Water Sensitive Urban Design (WSUD)

Water Sensitive Urban Design (WSUD) is a comprehensive approach to urban planning and design that integrates water into the built environment to better manage stormwater, enhance water quality, and improve sustainable urban development. WSUD involves an engineering system which maintains a more natural water system, protecting water quality from urban development impacts by reducing peak flows, taking advantage of water reuse opportunities, and capturing pollution using treatment trains.

Types of treatment trains include:

  • Vegetated swales – a wide, shallow channel which slows water velocity to capture litter and organic matter
  • Bioretention swales – a vegetated swale with a subsurface filter to treat stormwater and extend detention
  • Sediment basins – ponds that reduce flow velocity to allow settlement of coarse sediments
  • Bioretention basins – similar to bioretention swales but does not convey stormwater. Effective at treating pollutants from surface runoff
  • Constructed wetlands – vegetated water bodies that remove stormwater pollutants through sedimentation, fine filtration, and biological processes
  • Ponds – removes coarse and fine sediments through sedimentation and adsorbs nutrients from plants

What to consider for WSUD

Key considerations for WSUD include:

  • Understanding the local hydrology: Before designing any WSUD features, it is important to understand the local hydrology and water cycle. This includes the types and amounts of precipitation, surface water runoff patterns, and groundwater recharge potential.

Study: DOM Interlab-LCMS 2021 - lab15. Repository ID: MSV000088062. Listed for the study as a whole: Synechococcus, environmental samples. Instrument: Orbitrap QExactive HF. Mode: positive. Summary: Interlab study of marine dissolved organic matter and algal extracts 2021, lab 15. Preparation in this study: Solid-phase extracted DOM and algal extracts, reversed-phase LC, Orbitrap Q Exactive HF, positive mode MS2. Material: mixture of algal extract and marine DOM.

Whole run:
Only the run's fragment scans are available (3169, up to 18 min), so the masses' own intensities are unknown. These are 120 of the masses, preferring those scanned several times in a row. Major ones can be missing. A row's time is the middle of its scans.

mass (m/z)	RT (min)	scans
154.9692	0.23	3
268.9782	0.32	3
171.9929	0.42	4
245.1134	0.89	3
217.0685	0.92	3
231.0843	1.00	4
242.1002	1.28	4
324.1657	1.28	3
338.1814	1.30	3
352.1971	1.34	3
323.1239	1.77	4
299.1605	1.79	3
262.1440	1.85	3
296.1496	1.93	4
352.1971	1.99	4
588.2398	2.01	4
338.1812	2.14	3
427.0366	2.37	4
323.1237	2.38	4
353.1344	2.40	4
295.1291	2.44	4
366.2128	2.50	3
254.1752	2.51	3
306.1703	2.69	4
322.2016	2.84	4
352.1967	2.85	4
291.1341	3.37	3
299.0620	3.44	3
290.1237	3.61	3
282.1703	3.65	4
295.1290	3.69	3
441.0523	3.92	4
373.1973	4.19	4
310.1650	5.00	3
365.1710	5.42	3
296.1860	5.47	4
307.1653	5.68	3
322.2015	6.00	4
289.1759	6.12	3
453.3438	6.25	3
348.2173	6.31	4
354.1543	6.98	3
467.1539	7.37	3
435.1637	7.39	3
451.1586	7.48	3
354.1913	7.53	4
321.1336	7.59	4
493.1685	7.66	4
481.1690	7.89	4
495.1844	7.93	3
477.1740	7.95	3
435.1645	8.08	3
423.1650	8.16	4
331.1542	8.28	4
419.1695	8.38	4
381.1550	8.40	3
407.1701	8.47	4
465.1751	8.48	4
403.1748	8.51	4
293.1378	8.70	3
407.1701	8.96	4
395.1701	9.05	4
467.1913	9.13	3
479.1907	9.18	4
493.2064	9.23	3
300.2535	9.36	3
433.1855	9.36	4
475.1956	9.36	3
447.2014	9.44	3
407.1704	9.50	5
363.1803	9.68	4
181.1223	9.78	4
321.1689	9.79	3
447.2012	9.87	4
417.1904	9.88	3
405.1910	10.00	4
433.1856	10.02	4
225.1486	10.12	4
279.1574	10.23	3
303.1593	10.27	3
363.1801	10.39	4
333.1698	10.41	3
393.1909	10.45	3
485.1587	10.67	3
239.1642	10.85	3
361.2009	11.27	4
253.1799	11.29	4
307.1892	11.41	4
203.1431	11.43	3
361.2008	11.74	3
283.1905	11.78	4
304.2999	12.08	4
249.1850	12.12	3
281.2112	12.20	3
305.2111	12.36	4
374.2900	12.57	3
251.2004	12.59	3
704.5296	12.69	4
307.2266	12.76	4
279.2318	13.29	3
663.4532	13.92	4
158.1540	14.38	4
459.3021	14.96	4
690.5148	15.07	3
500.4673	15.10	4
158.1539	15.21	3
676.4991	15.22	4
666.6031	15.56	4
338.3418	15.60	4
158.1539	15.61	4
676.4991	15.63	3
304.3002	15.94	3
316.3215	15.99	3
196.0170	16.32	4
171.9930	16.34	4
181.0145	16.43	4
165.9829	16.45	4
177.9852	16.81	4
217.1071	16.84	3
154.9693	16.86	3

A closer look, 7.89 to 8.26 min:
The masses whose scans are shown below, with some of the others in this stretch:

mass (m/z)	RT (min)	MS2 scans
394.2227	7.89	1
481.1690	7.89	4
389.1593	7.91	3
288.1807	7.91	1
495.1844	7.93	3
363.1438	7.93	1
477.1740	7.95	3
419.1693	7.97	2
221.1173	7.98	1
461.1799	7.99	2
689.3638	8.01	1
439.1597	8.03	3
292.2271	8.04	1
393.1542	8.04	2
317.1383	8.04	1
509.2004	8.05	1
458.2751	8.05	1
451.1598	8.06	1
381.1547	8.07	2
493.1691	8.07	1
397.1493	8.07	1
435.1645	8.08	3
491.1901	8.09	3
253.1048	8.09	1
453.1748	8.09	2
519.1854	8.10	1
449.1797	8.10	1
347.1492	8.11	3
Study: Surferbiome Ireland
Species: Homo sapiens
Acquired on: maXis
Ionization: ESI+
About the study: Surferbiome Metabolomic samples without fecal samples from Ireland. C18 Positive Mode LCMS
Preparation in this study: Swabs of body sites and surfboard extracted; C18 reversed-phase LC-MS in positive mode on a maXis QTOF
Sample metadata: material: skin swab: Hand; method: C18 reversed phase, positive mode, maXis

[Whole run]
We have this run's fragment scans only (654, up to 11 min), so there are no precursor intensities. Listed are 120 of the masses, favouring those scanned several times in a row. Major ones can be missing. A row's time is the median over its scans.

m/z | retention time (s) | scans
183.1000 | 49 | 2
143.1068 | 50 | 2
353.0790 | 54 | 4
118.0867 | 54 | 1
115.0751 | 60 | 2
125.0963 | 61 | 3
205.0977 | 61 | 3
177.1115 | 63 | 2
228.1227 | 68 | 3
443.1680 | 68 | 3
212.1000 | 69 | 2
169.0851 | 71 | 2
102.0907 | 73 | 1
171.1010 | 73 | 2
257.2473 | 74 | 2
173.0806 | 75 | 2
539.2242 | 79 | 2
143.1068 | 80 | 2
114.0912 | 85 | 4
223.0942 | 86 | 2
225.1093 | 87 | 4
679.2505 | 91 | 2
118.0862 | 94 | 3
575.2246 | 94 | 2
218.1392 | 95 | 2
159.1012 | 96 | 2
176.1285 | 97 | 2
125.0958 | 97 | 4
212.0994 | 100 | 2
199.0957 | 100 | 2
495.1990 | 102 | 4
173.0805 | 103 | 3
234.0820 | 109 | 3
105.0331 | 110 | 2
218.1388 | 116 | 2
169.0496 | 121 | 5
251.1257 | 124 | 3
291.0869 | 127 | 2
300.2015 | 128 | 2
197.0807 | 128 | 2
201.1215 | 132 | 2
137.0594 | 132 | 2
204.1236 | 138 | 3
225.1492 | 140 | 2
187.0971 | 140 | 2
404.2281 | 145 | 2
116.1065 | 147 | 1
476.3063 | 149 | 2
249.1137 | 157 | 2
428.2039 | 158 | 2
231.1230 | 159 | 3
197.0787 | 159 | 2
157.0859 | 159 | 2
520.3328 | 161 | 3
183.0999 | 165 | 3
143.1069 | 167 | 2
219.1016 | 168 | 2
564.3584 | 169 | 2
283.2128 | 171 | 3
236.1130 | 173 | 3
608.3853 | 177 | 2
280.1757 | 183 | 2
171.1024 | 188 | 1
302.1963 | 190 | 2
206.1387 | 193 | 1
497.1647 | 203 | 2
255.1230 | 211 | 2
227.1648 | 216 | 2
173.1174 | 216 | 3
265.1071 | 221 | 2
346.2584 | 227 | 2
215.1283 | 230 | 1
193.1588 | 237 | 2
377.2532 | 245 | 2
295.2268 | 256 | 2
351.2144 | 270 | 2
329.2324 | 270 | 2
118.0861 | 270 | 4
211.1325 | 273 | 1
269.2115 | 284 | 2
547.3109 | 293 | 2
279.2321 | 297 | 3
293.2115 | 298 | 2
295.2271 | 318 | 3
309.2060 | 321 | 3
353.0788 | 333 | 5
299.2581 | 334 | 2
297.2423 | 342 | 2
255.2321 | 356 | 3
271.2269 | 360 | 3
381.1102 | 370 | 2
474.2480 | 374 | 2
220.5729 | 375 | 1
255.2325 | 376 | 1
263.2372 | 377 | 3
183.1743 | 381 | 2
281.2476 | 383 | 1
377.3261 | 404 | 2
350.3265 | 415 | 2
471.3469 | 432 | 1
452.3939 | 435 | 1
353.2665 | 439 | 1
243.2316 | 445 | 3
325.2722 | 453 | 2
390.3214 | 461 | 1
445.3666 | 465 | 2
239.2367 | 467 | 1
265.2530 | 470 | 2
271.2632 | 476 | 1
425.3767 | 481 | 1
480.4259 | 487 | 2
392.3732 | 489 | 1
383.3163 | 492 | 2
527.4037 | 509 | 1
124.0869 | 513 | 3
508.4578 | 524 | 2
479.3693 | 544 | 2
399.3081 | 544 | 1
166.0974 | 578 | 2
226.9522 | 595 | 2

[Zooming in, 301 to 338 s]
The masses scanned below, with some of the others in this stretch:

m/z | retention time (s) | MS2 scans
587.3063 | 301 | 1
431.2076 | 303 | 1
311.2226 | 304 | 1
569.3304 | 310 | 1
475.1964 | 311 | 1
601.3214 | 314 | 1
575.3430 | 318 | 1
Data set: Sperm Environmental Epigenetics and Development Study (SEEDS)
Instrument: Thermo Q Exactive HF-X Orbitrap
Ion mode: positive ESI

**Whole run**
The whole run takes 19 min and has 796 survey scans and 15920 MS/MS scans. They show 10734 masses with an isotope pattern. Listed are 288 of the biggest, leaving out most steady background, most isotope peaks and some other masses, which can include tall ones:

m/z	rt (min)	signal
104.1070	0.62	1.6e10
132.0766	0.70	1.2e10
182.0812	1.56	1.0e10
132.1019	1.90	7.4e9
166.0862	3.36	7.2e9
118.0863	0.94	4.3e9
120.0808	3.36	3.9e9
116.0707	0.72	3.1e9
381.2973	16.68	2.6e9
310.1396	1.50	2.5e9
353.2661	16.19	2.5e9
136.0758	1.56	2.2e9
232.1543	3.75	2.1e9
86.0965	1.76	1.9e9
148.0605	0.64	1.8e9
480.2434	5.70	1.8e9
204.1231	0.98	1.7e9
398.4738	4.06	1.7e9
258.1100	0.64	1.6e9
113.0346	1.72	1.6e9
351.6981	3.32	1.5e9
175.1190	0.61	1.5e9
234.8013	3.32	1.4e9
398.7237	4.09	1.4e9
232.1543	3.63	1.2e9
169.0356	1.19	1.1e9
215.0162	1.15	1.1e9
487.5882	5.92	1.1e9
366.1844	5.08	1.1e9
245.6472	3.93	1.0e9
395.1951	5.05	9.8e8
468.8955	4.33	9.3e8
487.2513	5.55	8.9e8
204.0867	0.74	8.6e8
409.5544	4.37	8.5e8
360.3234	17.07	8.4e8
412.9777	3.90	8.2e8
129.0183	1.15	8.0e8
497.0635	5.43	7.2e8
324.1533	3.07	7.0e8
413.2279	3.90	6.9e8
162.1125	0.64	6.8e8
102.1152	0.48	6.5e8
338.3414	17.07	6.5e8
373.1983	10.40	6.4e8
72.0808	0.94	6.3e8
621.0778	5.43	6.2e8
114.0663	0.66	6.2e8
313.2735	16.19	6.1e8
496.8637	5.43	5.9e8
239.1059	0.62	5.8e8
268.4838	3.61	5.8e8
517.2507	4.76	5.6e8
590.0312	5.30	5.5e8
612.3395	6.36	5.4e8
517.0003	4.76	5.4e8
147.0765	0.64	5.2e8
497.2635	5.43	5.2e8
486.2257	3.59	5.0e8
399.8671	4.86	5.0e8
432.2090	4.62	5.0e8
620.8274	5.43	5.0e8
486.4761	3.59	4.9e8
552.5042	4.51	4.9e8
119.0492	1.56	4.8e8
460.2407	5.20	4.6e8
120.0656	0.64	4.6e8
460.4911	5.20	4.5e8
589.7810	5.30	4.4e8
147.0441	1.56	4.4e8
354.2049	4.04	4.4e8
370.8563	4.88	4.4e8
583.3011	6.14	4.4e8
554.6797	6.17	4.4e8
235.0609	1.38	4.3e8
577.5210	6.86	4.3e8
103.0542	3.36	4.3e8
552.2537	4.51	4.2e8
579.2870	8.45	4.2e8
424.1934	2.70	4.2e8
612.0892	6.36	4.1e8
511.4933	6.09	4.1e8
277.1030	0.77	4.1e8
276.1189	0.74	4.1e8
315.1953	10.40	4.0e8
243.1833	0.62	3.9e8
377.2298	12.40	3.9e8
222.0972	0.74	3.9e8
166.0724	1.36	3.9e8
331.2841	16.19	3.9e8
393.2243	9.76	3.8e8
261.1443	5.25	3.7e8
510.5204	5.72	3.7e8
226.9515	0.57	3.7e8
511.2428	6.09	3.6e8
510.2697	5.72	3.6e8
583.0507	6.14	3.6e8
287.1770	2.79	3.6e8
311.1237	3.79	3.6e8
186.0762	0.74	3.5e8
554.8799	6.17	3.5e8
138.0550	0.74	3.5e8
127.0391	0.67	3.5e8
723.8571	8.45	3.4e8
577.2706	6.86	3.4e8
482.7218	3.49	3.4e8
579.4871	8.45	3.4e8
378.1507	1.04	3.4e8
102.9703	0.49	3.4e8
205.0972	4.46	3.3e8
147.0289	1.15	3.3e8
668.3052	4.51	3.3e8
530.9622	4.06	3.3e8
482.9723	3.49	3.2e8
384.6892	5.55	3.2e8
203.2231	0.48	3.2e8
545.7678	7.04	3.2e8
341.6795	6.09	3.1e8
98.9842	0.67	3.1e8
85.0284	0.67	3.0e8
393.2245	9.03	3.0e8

• Planning for integrated water management: WSUD requires a whole-of-water-cycle approach that considers both water supply and wastewater treatment. This means incorporating strategies for water conservation, rainwater harvesting, stormwater capture and reuse, and water sensitive sanitation.
  • Creating multi-functional landscapes: WSUD can be achieved through the integration of green infrastructure such as wetlands, bioswales, rain gardens, and permeable pavements. These features not only manage water but also provide multiple environmental and social benefits such as biodiversity, thermal comfort, and aesthetic value.
  • Ensuring feasibility and maintenance: WSUD features must be feasible in terms of construction, maintenance, and operation. They must also be designed to function effectively under a range of conditions such as high-flow events or drought. Long-term maintenance plans and funding mechanisms should also be considered.
  • Engaging with the community: WSUD requires collaboration and engagement across separate groups such as local authorities, developers, designers, and the community. Engaging community members in the planning and design process is important to ensure the successful implementation and long-term viability of WSUD features.

Why choose Neilly Davies?

Our water sensitive urban design experience spans the whole-of-catchment ‘treatment train’ process, including:

  • Constructed wetlands including landscape design and management / maintenance plans
  • Detention and sedimentation systems
  • Rainwater reuse tanks
  • Gross pollutant traps
  • Vegetated swales and bioretention systems
  • Whole-of-catchment and sub-catchment assessment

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